Turning to our young heroes for insight as to why they chose to join, there is a common theme; friends and family. Alex Jente says, “I live real close the firehouse. One of my friends was a part of it for six months before I joined, once I was allowed to, at 16.”

Riley Novi became interested during the pandemic. “I got involved in 2020,” says Novi. “I had a friend who was a year older than me, and I went to a call with them, and as I was sitting in the car and watching them I thought it was a cool thing and really good thing for the community.”

Landan Frey says that helping runs in the family. “I kind of grew up in a family who liked to help,” says Frey. “My dad is a state trooper, and so it was a given that I would join something to help the community. And I’m the nosey type. When I pass an accident I want to know what happened, and I had friends who had already joined to help me through the process. Now I’ve been on calls with dad and I can’t believe how cool it is to be on the same calls as him. To know that your dad is a lot older than you and is on the same call is pretty cool.”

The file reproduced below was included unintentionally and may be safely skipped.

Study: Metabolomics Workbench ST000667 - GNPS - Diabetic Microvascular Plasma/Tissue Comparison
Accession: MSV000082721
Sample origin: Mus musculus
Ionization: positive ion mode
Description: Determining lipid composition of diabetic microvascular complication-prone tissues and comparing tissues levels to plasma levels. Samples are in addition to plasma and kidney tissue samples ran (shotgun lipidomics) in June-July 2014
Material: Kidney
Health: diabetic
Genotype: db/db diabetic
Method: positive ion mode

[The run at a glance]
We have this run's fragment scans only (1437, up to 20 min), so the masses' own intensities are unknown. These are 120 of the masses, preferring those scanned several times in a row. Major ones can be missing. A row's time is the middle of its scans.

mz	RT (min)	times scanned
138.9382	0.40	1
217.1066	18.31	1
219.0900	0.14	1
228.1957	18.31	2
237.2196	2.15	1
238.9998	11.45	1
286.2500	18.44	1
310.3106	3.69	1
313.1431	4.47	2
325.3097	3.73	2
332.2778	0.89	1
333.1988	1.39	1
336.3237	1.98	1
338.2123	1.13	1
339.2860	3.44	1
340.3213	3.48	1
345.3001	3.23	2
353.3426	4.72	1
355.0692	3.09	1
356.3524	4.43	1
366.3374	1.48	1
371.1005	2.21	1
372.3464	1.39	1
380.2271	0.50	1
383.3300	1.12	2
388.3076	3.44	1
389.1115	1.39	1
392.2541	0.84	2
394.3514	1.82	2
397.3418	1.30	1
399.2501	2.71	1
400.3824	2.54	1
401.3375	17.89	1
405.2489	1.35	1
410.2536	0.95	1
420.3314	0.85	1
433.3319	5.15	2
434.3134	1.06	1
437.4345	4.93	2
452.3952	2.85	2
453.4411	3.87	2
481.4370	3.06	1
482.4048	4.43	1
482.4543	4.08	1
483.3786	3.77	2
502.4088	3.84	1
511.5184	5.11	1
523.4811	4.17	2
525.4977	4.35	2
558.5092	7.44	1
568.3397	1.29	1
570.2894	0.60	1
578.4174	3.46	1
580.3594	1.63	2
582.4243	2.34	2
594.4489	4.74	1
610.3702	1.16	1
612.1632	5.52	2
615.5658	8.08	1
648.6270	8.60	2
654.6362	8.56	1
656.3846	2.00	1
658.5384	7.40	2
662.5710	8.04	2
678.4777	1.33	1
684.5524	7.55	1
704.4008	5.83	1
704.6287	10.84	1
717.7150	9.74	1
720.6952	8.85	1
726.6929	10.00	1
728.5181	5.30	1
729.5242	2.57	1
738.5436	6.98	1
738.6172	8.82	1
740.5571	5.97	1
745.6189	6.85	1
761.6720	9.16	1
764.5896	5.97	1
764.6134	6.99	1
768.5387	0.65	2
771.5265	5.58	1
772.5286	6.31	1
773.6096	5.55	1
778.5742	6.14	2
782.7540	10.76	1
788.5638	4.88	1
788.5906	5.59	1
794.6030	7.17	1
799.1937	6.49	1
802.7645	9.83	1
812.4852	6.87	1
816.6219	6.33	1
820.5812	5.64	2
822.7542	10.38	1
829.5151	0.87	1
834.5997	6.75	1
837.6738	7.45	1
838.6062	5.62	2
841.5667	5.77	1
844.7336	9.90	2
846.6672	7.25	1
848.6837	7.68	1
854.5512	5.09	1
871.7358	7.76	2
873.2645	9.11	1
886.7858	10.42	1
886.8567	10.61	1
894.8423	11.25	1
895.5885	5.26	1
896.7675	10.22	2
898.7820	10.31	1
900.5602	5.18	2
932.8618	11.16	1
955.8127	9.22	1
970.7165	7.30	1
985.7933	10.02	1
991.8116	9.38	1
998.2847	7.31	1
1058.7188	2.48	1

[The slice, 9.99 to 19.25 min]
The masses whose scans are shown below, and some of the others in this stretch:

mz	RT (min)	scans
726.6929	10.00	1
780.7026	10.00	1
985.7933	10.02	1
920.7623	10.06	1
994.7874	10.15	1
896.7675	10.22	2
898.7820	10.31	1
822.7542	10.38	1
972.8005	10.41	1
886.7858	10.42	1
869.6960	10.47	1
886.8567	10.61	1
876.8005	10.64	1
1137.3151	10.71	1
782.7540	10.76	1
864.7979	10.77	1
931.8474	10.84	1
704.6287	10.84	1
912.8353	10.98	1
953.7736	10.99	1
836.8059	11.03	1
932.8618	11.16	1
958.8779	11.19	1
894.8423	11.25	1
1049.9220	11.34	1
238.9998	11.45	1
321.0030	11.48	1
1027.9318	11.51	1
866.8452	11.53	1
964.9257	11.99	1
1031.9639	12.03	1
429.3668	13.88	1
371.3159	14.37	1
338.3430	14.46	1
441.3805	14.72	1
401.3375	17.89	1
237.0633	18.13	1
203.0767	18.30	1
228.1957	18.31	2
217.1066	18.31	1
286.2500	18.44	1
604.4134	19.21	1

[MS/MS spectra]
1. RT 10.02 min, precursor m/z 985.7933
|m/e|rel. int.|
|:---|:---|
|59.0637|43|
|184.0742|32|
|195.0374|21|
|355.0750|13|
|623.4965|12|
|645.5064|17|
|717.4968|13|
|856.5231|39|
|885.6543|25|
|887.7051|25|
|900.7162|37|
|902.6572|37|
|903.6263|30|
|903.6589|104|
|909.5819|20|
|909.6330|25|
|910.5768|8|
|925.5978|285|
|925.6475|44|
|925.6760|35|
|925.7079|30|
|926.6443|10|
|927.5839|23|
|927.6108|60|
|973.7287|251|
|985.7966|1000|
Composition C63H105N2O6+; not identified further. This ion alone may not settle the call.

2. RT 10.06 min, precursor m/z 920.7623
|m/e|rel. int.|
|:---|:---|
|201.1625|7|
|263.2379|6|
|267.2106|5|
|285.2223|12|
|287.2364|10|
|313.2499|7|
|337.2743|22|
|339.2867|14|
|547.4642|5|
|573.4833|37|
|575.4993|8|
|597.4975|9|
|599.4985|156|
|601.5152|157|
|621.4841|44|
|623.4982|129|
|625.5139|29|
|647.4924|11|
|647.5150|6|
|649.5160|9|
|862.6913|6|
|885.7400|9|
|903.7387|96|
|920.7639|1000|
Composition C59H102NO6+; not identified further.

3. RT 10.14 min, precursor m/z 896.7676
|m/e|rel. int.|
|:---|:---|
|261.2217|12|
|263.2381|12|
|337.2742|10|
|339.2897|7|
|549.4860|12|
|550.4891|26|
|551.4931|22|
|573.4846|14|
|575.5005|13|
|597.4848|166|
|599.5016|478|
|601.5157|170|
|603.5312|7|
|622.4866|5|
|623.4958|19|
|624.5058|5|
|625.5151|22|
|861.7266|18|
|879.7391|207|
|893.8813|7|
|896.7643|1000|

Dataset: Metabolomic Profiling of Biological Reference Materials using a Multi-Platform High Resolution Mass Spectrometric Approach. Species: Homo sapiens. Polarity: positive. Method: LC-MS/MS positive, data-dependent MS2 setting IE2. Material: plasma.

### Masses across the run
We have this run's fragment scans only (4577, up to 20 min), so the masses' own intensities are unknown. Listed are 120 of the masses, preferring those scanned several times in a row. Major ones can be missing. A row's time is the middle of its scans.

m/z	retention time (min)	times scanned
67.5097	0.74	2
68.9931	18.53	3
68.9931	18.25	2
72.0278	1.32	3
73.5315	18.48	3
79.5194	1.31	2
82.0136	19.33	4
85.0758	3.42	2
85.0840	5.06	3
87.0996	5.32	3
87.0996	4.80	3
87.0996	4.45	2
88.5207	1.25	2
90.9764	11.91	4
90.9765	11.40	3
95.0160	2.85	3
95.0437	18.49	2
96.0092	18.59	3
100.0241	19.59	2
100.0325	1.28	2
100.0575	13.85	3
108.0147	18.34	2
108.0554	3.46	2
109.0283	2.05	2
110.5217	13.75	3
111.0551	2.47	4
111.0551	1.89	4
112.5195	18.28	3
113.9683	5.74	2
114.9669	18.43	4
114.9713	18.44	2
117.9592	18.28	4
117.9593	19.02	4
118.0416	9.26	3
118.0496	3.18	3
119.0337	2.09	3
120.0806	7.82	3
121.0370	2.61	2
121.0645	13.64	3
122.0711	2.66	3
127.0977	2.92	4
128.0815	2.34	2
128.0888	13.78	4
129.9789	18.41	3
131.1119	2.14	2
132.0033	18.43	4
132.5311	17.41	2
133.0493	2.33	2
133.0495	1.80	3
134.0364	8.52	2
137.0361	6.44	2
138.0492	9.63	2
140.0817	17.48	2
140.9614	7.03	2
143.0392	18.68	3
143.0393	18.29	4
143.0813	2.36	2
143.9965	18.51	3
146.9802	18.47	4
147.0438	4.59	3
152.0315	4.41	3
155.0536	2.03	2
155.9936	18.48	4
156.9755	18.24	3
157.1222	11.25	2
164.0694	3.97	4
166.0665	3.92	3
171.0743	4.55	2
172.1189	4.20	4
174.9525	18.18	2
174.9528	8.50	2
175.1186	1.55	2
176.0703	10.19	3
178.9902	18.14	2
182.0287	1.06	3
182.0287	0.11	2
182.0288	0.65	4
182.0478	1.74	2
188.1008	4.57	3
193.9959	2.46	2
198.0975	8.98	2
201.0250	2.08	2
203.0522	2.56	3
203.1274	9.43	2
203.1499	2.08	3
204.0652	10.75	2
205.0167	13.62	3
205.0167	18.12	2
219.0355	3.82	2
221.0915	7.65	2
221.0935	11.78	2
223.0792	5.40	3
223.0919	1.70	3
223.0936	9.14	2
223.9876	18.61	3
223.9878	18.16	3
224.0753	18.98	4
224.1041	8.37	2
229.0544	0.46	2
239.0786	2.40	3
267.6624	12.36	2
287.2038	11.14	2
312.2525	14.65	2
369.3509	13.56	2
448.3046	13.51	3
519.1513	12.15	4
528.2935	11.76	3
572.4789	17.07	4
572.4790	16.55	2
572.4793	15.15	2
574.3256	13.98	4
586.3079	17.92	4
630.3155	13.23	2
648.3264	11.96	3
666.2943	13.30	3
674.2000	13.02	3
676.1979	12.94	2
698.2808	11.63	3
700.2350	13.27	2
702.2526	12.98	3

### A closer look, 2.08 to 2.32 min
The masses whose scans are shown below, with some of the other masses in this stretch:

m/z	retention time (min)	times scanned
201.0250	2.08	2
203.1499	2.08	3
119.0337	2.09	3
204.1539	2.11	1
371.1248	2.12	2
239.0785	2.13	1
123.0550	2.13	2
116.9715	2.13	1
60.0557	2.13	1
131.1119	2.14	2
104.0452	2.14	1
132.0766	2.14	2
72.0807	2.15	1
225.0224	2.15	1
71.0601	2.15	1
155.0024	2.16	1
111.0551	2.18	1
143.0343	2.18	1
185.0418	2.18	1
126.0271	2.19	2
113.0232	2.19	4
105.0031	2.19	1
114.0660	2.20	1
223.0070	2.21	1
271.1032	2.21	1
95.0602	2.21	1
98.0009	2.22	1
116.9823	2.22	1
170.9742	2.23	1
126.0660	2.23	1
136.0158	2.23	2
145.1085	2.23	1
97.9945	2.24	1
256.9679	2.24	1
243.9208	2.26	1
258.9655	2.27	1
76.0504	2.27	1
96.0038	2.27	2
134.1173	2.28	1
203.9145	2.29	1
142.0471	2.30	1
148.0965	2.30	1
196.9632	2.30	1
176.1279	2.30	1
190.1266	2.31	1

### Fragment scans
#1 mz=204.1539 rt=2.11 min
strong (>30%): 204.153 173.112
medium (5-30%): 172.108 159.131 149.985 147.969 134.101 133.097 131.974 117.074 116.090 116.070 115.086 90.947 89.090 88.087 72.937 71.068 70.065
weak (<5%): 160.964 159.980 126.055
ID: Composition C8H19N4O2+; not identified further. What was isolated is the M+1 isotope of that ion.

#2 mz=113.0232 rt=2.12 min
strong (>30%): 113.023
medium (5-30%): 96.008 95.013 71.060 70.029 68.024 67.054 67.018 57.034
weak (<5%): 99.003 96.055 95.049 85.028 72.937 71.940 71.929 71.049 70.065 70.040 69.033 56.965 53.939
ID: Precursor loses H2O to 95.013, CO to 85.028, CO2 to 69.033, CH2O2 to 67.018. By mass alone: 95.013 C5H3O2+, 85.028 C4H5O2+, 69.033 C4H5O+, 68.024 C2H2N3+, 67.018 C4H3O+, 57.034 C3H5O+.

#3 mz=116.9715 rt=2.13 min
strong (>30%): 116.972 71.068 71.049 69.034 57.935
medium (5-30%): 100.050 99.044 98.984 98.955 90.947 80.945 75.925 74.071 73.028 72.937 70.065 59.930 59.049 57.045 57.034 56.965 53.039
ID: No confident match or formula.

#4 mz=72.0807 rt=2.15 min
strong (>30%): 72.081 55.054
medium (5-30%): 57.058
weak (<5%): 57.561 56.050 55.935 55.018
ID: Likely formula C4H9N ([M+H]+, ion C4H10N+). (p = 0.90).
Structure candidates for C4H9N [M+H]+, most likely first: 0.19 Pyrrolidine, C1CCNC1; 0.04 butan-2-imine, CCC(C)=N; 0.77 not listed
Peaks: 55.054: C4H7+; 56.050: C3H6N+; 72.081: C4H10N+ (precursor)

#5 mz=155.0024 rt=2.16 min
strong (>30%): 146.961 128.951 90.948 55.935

Danny Birch says, “My dad, Harry Birch, has been in it since however long I can remember,” says Birch. “I grew up spending a lot of time at the firehouse. When I was little it was all about the big trucks, and now I’m actually doing it, and it’s really surreal.”

AJ Alaimo, who joined the Accord crew last May, says, “I’ve always liked helping people and I found a chance to do it. So I decided to try it out and what I found was that I would gain a whole new family in addition to my original family.”

Korey Roeber echoes Alaimo’s sentiments; “I had a couple friends in it, and I wanted to help my community. When I joined, I really felt like I was joining a family.”